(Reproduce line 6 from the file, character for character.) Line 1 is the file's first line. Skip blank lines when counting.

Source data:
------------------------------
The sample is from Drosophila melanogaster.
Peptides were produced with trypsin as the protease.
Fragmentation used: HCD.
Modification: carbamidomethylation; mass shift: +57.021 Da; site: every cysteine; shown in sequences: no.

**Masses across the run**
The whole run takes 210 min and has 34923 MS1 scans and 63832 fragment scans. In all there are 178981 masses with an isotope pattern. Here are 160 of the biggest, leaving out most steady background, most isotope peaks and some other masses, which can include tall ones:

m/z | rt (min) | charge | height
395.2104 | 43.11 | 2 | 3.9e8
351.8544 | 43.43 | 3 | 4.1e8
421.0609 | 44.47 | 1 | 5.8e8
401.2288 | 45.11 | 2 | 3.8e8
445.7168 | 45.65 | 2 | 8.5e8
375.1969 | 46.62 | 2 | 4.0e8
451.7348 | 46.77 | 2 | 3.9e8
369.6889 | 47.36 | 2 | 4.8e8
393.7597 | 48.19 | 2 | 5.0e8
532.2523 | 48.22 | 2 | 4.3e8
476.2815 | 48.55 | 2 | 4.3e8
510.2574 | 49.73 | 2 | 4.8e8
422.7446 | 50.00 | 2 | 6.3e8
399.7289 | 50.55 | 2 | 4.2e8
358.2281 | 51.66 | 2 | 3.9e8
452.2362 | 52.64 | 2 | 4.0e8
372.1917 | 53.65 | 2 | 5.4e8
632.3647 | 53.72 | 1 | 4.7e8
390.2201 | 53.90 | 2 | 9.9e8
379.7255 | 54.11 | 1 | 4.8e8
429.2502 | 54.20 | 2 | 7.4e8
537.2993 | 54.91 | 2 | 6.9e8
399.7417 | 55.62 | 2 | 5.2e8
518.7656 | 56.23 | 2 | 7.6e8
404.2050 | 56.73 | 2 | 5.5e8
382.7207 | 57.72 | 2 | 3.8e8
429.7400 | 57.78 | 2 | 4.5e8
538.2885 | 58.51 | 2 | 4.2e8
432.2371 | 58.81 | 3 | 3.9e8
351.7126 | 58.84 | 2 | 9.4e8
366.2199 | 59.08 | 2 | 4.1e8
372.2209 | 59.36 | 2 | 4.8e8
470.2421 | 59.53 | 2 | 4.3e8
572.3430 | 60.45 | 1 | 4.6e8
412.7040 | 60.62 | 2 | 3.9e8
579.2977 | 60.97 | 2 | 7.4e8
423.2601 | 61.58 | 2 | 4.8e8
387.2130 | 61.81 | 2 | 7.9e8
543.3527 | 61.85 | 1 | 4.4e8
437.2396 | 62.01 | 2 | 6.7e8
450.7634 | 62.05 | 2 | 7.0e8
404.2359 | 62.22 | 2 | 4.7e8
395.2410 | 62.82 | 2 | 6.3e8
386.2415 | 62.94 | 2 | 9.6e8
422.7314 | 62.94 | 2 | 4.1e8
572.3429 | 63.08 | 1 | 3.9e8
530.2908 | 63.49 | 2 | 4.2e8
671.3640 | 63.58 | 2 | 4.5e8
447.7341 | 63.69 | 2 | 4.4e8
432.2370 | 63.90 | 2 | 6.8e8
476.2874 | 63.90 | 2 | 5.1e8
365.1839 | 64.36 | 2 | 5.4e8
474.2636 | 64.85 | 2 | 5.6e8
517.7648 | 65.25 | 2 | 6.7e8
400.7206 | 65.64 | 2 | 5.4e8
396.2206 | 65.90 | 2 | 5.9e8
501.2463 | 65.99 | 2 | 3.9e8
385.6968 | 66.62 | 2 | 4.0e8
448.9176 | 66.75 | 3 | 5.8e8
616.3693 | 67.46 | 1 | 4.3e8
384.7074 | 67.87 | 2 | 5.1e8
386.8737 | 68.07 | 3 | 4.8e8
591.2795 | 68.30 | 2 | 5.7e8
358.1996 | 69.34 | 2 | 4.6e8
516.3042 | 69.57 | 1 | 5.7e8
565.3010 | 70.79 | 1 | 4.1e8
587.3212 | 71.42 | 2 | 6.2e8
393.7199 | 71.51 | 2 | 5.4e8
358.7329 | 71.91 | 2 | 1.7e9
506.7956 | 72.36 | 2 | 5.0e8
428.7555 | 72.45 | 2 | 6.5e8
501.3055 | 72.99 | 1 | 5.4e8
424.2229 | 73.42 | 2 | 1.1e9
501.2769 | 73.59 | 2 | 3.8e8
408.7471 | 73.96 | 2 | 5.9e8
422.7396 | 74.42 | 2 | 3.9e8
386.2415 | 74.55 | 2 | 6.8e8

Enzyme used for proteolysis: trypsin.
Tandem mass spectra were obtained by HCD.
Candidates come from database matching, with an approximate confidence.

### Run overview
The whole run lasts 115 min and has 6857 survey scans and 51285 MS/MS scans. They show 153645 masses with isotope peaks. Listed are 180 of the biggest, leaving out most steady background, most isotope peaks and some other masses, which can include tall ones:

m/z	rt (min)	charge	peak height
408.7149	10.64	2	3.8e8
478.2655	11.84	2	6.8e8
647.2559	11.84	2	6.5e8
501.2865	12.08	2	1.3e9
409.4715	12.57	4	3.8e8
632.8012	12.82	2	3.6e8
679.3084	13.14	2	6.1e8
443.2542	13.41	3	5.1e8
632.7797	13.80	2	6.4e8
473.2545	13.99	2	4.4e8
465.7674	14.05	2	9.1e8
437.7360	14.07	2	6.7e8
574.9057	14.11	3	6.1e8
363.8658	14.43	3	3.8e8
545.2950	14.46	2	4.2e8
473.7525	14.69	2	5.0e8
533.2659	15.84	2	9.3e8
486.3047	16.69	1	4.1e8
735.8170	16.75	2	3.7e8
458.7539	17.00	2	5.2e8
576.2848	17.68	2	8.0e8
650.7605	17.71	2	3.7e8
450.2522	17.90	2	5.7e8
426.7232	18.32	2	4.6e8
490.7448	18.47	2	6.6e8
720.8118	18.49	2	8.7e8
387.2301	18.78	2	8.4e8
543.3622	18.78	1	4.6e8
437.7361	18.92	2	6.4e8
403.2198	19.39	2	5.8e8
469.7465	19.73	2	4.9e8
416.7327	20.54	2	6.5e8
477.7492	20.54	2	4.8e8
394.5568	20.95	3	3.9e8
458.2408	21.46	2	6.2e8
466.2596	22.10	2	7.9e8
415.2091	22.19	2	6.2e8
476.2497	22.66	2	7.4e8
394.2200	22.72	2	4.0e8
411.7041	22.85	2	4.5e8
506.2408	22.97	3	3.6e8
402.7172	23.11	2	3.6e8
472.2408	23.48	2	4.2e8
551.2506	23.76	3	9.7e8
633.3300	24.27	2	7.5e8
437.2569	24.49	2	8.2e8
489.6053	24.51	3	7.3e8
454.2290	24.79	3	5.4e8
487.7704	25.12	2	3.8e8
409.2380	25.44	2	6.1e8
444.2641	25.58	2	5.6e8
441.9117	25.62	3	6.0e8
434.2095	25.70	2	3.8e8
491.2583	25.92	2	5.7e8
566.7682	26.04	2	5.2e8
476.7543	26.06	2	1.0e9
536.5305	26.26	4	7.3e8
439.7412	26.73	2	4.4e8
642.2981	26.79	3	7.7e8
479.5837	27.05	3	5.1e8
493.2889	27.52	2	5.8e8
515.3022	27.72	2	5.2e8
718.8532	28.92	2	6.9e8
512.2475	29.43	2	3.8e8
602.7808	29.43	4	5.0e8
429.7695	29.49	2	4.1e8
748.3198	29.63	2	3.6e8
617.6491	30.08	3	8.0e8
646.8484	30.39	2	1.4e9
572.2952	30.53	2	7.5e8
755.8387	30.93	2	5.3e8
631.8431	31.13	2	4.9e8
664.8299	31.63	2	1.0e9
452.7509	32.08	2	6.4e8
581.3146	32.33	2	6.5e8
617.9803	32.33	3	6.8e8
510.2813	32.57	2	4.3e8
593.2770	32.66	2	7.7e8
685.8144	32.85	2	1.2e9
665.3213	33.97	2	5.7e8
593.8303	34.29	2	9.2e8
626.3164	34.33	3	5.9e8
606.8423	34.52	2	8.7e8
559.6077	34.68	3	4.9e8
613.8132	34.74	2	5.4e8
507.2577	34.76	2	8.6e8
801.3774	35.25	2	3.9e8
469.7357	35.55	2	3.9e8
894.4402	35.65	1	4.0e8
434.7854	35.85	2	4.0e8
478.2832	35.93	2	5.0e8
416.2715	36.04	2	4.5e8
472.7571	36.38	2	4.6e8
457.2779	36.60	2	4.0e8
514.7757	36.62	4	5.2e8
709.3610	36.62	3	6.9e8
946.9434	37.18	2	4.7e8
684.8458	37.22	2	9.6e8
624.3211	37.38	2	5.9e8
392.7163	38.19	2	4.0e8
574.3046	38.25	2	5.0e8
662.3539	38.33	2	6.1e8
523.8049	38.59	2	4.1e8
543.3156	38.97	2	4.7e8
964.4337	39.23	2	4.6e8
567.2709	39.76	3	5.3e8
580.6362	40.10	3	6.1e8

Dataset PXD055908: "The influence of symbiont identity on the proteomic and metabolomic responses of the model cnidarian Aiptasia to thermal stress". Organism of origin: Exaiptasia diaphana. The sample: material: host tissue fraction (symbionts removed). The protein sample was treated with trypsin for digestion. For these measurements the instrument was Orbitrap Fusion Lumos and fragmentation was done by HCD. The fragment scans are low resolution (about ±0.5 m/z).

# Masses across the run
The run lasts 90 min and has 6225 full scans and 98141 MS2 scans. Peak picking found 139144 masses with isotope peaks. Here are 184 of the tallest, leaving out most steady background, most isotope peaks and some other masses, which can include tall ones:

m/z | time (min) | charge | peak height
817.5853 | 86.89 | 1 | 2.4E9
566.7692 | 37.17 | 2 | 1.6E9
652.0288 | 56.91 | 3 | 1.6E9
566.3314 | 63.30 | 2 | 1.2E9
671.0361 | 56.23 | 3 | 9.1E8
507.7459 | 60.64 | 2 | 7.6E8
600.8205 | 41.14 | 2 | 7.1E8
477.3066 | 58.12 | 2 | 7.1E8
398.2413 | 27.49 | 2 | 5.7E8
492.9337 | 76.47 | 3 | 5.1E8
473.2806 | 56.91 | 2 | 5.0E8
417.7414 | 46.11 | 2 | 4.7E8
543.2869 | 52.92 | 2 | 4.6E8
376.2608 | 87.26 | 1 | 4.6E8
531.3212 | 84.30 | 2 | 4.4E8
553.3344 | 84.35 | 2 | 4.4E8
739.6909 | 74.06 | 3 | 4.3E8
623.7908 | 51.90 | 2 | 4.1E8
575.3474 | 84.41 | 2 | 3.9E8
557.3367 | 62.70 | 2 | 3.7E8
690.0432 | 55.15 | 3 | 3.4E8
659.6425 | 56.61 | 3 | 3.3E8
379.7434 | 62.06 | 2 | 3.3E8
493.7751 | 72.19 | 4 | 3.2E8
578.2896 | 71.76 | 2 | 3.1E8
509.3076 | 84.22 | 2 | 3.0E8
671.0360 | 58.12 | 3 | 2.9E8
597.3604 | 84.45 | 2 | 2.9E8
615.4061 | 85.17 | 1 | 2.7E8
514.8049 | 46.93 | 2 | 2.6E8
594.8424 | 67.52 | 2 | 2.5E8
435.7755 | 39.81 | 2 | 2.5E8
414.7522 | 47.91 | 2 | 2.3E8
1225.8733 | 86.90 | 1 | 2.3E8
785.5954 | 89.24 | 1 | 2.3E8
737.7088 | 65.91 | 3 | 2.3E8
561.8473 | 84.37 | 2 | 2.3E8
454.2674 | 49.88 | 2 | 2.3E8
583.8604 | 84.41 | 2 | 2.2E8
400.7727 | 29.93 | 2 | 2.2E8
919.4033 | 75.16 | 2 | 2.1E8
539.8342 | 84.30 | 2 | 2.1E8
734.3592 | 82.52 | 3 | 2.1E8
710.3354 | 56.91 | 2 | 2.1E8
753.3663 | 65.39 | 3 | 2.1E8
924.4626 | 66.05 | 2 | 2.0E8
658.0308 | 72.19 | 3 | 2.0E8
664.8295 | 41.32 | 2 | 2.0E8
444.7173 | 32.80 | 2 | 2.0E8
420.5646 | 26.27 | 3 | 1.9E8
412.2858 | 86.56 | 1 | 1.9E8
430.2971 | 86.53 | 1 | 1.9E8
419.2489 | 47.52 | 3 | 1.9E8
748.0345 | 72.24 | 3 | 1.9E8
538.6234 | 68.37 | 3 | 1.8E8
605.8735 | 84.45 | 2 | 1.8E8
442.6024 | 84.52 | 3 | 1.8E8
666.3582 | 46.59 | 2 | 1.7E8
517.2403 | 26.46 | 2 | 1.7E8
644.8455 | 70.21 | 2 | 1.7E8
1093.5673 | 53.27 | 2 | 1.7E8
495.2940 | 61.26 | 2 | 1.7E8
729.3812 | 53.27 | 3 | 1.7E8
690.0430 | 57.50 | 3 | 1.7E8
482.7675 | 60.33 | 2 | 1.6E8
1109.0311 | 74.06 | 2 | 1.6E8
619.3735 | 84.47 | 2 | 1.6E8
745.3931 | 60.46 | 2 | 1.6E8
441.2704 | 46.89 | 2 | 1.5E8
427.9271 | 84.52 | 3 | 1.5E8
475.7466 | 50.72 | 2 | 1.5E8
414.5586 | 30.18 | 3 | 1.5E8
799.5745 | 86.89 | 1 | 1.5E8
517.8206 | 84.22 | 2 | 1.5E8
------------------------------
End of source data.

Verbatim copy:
The whole run takes 210 min and has 34923 MS1 scans and 63832 fragment scans. In all there are 178981 masses with an isotope pattern. Here are 160 of the biggest, leaving out most steady background, most isotope peaks and some other masses, which can include tall ones: